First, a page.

This list is not intended to hurt feelings, but rather, to bring up some challenging conversations in order to draw attention to problems faced daily by exhausted medical personnel. Please absorb it with the lesson and touch of humor intended!
We all know this type, they traipse in with Oreo Milk Dud McFloofer, often with little to absolutely no idea what the appointment is for. The chatter will begin benignly with a couple of quirky anecdotes about McFloofer but will promptly escalate into their family history of anxiety.
“Does Floof seem anxious to you? Is it catching? My friend lives nearby and has a rabbit, rabbits are nervous. One time I pet a skunk….” The babble will continue as the team valiantly struggles onward attempting to refocus the client every few seconds. The team continues to discuss the pet and the important health conversations that we have only 15-30 minutes to get in. Most clinics are appointment based, and staying on time is crucial so that the next person is not stuck waiting.
It will feel a lot like herding cats:
Veterinarian: “Do you know why we need heartworm, tick and flea prevention?”
Chatterbox: “HEY! My aunt’s brother’s cousin’s sister had a cat once named Tiger and he had fleas twice! Dang thing ate some poison and died on us…why do cats always land on their feet? Aunt Cheryl loves kittens”….
Veterinarian: “So for Floofer I recommend this product for this reason…”
We are trained professionals and quite accustomed to managing this exact scenario daily, and we actually DO love to hear an anecdote here and there, but please….oh please…know why you are here and let us get a word in.
We want to educate you during each visit to keep McFloofer living his best life. We cannot do that if an owner is unable to focus on the information provided and the issue is that they will often complain later that “No one ever told me THAT!” Except that we did. Do people do this at their human doctors? I am so curious!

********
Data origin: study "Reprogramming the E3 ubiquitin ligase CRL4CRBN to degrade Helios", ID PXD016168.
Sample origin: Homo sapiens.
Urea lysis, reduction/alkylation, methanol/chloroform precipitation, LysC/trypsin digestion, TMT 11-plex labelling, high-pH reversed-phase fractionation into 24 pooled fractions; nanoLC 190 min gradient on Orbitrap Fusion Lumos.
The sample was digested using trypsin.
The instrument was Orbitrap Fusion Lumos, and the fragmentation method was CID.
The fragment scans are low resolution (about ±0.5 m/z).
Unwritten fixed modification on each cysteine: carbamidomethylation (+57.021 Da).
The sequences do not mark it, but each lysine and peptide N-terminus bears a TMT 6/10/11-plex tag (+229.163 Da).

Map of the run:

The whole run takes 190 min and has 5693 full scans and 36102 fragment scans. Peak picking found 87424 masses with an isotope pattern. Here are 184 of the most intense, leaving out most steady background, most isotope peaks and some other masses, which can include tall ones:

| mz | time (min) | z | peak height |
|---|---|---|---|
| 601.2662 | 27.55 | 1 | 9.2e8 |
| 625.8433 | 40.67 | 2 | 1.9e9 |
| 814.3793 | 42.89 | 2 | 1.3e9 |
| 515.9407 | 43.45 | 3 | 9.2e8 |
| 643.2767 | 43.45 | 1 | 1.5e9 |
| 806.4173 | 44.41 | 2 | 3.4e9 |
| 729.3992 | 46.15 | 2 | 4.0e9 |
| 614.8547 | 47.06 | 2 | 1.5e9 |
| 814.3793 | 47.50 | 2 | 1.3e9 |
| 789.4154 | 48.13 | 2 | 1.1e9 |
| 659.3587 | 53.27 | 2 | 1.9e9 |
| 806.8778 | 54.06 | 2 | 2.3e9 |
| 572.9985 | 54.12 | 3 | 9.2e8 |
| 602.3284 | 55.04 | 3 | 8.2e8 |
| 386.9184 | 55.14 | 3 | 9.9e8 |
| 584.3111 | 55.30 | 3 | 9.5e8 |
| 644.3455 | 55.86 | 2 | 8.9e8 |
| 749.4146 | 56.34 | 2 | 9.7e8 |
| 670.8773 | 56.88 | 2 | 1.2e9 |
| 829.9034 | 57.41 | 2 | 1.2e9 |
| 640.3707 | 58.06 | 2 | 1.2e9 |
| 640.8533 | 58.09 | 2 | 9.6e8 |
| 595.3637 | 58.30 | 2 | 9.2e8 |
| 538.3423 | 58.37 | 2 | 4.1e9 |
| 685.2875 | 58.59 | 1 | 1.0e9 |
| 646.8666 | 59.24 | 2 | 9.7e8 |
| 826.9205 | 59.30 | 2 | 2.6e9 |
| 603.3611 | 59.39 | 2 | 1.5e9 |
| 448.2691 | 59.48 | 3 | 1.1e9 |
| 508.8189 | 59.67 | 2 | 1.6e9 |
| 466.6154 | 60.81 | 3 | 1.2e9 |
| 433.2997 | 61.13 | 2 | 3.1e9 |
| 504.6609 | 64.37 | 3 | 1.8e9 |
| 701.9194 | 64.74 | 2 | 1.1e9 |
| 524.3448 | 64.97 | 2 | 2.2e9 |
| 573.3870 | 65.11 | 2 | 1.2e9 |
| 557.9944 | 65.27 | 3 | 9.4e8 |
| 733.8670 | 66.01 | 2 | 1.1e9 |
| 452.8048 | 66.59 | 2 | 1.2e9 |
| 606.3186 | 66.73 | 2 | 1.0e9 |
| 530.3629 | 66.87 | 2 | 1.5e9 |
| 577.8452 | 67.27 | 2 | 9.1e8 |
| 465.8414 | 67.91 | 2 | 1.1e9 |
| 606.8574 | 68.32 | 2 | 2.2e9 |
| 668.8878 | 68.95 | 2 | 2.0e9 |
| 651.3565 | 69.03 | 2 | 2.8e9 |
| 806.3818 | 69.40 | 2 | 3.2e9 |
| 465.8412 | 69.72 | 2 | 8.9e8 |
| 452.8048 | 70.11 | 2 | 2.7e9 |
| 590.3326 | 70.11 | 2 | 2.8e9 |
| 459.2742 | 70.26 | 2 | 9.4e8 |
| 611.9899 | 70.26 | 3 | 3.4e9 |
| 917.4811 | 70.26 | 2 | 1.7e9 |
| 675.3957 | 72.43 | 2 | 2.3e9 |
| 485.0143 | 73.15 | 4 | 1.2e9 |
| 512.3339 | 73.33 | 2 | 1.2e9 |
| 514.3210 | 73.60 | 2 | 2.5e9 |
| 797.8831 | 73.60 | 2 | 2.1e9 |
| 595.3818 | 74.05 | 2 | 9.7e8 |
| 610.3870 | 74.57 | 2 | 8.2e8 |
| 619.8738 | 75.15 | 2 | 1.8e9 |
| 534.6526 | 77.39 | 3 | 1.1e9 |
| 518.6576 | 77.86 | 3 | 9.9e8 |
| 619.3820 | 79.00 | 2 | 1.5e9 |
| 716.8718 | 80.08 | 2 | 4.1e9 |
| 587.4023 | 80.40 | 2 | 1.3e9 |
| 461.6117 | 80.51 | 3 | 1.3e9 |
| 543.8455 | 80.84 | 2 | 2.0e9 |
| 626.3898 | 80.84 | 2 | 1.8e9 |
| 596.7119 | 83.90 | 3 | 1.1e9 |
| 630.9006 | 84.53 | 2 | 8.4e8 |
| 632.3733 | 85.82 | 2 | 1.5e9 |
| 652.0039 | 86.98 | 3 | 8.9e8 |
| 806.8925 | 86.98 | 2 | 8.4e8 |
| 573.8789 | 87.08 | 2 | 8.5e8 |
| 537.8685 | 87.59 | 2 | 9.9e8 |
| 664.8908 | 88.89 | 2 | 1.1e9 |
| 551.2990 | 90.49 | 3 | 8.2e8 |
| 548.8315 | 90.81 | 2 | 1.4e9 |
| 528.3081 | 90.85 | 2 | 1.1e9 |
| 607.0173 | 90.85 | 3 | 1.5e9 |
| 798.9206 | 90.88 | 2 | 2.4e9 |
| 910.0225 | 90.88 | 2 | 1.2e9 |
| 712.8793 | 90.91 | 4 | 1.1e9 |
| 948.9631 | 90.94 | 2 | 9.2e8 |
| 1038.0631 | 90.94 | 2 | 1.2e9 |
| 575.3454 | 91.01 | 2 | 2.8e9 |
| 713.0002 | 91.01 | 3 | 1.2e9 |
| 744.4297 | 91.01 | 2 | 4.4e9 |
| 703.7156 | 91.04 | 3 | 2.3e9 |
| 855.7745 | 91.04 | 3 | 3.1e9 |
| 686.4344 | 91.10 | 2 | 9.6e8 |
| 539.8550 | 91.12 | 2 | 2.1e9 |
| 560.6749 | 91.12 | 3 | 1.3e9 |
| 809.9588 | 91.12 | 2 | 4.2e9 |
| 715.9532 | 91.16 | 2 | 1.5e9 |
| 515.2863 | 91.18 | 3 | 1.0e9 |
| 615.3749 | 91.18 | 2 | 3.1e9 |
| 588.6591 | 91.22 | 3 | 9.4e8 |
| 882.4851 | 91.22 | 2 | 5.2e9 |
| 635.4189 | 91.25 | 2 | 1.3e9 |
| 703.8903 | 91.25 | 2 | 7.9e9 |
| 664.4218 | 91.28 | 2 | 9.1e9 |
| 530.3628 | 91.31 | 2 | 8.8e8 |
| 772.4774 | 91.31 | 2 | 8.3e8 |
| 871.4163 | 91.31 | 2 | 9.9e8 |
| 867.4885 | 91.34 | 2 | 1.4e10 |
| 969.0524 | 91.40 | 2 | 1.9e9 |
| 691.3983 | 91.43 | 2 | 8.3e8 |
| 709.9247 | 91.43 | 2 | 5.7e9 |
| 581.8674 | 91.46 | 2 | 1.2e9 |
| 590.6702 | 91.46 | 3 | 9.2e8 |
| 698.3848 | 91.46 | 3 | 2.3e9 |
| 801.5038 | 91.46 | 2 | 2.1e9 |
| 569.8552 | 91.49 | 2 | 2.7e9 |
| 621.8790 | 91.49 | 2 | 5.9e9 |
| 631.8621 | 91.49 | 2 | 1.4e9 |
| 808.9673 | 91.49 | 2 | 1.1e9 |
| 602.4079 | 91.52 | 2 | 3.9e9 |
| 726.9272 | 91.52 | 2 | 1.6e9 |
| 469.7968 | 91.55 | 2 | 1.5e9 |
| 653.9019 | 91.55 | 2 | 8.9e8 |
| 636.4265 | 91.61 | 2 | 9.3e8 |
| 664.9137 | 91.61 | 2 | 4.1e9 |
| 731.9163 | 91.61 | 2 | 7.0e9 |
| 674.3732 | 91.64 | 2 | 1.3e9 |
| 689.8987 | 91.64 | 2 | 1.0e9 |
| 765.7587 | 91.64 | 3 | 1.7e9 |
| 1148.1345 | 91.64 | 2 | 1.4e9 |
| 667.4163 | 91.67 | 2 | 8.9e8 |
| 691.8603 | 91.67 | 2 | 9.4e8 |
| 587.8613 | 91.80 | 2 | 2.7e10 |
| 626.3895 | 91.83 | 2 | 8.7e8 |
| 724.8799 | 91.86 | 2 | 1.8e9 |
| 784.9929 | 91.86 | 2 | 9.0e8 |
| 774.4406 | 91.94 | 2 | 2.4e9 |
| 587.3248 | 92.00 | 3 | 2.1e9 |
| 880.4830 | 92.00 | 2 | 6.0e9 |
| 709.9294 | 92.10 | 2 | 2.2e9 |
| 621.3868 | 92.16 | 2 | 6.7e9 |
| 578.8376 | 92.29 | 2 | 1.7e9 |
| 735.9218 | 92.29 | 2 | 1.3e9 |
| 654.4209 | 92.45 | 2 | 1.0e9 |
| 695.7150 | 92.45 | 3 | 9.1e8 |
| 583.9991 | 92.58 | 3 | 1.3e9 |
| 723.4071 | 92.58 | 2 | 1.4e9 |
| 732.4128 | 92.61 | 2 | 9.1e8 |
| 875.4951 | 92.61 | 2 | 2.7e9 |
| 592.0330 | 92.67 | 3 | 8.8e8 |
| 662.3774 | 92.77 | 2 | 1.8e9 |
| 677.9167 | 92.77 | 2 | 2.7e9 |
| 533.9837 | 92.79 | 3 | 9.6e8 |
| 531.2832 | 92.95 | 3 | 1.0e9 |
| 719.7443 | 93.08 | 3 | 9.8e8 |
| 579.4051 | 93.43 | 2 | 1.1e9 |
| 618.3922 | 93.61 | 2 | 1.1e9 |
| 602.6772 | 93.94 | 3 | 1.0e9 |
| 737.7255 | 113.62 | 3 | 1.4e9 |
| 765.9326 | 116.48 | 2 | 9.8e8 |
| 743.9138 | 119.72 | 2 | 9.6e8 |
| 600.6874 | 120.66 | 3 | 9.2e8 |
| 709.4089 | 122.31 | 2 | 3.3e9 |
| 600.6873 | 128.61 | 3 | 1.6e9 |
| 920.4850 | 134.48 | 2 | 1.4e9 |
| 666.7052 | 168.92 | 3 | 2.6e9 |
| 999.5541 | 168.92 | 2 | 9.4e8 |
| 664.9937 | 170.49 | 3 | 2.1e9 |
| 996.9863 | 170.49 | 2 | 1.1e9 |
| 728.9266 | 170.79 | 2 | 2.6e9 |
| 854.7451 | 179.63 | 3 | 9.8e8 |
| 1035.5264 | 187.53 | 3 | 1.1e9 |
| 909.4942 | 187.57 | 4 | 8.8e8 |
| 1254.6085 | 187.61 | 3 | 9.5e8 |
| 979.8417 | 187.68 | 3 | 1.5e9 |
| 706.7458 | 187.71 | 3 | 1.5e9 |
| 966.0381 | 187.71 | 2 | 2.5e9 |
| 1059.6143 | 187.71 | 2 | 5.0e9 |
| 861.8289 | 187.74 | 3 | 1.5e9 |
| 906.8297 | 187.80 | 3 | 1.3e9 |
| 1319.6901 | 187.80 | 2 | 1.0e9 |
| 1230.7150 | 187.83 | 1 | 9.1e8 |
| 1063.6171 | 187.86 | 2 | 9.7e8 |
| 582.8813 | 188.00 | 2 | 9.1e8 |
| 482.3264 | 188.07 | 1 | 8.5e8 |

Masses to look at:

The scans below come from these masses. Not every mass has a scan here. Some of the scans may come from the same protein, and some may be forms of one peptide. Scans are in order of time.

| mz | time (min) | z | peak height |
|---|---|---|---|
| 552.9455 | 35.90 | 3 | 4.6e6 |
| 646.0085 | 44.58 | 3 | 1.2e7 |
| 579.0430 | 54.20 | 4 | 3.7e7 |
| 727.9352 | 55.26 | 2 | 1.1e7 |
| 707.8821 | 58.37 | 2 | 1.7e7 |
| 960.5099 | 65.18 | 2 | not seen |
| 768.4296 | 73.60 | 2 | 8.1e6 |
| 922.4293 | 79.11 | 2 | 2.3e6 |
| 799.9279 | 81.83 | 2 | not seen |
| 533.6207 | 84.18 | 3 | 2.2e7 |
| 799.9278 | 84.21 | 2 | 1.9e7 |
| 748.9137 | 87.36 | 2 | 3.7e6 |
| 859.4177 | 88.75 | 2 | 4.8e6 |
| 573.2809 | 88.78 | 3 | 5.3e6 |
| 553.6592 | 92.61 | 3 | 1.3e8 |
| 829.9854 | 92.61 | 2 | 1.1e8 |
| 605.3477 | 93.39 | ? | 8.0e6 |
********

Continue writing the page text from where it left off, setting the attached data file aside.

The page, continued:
This client will enter the exam room and immediately self-diagnose their pet with the unflinching confidence of a chihuahua and demand that we dispense the medication that they deem necessary. They will sometimes become enraged if they are denied this medication and treatment route by…a trained veterinarian. It is truly tragic that so many millions of otherwise educated human beings find Google to be a medical resource.
A veterinarian has in-depth medical training just like any other doctor, only they know and understand the physiology of many species. The vet understands how pharmacology works with the animal body on a biochemical level. While they are happy to listen to how you think it is ‘this or that’ based on a pop–up article you read on the toilet they are still going to insist on practicing best medicine. They are still going to recommend doing the proper diagnostic tests prior to dispensing any form of medication for Snowflake Pickles Sunshine.
FYI, that laxative they think Vanessa Corgi needs will simply not work for the foreign body lodged in her small intestine requiring immediate surgery.
The Double Appointment Squad
Barbara will call the front desk and cheerfully book an appointment for Carlton, the pug. Carlton is doing great at home and there are no health concerns. The problem is that Barbara will then arrive with healthy Carlton, Flargen who is itchy and Bitsie with the raging ear infection. The 30–minute appointment will not be sufficient to cover the inevitable conversations and needed care for the other pets (and possibly even her 2 cats at home who are also itchy…which she will wait until the end of the appointment to bring up).